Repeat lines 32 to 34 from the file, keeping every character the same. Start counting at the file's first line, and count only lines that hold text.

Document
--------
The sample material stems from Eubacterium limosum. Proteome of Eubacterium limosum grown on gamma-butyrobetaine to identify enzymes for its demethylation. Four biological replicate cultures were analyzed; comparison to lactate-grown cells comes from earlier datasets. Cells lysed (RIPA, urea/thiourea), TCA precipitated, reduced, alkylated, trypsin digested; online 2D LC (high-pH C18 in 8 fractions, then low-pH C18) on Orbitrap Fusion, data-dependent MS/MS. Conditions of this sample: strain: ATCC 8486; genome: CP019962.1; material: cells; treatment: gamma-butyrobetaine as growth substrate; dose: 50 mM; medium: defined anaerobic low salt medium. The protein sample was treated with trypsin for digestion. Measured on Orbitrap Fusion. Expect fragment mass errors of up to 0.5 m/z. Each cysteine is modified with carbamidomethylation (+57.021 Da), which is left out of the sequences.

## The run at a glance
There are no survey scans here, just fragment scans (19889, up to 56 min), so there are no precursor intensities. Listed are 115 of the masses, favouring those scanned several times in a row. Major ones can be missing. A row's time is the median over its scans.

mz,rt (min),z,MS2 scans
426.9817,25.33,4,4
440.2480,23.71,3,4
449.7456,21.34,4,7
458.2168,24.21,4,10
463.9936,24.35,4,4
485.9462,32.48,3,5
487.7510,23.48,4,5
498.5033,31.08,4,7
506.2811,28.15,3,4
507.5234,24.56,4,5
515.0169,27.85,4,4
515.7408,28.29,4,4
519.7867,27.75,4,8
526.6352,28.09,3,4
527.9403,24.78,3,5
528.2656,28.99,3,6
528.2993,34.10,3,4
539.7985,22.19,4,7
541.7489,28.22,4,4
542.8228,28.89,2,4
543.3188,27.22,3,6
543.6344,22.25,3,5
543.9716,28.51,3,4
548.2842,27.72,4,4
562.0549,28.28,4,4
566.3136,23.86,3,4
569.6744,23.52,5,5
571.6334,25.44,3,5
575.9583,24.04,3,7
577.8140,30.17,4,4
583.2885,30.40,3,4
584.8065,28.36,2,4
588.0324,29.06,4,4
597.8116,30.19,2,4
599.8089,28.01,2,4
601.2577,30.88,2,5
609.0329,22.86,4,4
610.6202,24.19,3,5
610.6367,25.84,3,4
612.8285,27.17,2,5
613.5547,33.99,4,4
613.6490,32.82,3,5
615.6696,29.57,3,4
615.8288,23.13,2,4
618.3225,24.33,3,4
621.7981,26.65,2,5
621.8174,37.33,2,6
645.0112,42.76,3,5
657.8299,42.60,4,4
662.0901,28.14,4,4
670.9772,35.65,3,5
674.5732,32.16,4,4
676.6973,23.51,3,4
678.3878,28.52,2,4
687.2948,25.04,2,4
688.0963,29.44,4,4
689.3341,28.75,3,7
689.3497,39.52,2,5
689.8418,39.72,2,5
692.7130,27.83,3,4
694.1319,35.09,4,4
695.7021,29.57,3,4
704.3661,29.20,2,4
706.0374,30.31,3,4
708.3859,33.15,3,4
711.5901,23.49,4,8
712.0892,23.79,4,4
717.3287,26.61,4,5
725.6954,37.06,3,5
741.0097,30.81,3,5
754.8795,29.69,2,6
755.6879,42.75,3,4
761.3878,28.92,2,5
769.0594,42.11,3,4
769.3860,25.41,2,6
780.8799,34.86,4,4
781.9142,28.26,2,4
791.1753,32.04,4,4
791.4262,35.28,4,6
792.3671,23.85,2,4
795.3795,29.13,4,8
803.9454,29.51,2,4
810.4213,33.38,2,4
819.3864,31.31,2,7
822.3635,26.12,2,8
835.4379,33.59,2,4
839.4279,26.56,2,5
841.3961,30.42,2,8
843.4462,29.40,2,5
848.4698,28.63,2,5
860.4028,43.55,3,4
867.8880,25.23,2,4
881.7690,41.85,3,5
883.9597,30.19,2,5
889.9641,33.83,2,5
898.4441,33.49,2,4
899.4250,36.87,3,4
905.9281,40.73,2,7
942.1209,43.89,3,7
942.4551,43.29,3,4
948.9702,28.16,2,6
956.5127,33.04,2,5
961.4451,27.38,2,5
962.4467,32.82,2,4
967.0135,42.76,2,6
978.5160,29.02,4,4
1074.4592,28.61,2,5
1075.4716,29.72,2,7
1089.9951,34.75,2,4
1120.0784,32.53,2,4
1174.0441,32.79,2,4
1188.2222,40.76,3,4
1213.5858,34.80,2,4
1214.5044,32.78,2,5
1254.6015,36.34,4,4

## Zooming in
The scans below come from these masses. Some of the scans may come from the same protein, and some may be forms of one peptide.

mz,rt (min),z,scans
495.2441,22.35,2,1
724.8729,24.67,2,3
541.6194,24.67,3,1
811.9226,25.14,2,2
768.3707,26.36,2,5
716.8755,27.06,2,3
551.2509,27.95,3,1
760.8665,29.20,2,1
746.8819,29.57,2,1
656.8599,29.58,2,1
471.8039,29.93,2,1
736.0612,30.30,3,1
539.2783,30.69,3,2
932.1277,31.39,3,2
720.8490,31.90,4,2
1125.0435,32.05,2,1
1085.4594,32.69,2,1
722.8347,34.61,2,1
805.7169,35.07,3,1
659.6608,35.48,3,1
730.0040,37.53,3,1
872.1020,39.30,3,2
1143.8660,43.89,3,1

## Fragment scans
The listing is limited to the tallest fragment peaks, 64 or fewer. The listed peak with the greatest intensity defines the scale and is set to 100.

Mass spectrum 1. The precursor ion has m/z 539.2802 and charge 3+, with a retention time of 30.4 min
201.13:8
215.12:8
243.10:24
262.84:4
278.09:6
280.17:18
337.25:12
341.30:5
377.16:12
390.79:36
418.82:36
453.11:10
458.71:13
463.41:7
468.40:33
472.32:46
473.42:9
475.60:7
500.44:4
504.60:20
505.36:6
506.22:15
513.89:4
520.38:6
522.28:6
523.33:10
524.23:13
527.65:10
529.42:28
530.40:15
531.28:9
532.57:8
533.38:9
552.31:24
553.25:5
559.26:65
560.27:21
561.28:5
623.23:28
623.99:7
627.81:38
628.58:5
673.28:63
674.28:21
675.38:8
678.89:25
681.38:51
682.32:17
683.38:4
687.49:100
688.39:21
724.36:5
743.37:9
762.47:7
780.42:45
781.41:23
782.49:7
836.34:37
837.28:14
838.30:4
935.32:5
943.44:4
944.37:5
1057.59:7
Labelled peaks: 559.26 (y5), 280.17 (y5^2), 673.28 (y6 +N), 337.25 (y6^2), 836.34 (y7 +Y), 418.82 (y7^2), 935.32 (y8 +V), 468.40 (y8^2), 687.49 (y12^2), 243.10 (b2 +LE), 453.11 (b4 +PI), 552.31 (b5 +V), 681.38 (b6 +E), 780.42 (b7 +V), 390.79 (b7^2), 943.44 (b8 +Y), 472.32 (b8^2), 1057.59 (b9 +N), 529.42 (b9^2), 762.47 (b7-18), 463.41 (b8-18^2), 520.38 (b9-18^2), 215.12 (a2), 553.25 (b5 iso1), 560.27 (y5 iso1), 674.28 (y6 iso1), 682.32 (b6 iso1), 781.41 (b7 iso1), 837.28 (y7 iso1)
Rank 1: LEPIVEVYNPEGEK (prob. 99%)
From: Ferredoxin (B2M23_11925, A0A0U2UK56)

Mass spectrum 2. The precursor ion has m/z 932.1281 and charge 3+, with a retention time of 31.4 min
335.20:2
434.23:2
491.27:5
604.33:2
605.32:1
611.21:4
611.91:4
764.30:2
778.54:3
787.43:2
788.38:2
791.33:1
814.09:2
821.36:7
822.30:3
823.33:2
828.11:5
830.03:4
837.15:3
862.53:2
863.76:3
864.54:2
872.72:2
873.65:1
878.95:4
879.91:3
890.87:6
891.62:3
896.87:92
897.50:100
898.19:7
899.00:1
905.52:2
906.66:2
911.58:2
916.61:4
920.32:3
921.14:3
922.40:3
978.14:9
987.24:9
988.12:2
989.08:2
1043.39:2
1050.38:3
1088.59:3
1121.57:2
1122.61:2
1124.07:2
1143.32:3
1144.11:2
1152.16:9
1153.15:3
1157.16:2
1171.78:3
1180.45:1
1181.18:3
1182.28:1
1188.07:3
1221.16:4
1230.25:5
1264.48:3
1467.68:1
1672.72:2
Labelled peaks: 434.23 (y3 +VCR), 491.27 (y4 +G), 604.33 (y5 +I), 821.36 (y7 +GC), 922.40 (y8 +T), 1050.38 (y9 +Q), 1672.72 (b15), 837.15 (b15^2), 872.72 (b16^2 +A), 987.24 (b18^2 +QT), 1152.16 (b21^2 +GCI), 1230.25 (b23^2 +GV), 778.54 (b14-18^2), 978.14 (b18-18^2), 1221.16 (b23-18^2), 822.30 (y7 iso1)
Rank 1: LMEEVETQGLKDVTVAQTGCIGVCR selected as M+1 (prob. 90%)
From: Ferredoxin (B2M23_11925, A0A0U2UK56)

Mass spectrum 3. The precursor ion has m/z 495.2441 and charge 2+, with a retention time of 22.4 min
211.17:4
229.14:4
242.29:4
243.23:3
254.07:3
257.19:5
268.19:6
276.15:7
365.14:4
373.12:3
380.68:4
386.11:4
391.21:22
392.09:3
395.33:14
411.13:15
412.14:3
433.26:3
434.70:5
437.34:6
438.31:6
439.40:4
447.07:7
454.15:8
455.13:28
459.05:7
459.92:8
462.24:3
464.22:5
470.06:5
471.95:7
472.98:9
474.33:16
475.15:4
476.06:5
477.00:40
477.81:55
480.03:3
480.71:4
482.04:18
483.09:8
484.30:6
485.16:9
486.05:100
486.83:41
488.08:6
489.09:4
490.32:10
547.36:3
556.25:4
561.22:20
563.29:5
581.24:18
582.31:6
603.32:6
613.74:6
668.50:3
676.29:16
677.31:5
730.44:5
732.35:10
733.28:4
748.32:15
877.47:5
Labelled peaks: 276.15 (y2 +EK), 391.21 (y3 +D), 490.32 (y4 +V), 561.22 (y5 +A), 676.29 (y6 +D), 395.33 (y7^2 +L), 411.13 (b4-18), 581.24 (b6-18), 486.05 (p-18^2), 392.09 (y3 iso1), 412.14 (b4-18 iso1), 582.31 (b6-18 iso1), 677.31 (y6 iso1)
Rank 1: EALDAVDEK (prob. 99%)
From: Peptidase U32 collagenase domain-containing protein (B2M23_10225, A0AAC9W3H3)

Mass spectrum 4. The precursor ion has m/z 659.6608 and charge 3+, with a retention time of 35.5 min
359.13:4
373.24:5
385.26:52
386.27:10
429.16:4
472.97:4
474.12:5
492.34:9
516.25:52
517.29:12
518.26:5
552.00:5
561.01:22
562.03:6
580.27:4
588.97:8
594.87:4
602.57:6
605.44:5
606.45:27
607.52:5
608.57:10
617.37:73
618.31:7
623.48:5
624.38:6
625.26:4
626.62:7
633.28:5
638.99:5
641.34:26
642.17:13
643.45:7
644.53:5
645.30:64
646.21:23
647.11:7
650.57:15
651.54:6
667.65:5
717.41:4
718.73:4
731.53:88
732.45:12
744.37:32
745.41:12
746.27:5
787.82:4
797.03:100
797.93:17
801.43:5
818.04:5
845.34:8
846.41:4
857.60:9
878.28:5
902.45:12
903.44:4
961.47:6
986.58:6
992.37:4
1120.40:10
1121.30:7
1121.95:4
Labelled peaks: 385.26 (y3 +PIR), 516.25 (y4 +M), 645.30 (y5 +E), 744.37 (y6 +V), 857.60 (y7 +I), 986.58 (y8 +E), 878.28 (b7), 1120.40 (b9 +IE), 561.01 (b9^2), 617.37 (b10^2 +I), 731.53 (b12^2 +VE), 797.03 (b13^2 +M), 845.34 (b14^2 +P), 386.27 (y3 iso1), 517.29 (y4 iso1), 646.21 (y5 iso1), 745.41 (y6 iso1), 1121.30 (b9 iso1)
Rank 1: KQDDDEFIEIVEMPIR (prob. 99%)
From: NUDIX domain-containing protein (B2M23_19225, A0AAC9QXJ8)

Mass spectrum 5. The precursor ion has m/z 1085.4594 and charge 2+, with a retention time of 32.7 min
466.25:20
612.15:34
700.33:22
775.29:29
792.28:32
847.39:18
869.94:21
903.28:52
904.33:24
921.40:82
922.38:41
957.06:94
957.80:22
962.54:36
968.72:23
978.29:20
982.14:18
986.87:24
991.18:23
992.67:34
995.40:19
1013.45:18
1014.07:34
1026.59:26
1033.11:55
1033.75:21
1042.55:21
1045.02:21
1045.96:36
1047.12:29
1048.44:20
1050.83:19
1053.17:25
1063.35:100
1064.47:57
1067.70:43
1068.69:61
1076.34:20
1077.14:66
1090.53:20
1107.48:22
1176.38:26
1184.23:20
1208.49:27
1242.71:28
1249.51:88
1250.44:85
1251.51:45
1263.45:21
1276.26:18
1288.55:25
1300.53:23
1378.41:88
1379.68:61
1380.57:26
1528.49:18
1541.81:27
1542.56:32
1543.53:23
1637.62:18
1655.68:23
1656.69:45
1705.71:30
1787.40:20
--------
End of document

571.6334,25.44,3,5
575.9583,24.04,3,7
577.8140,30.17,4,4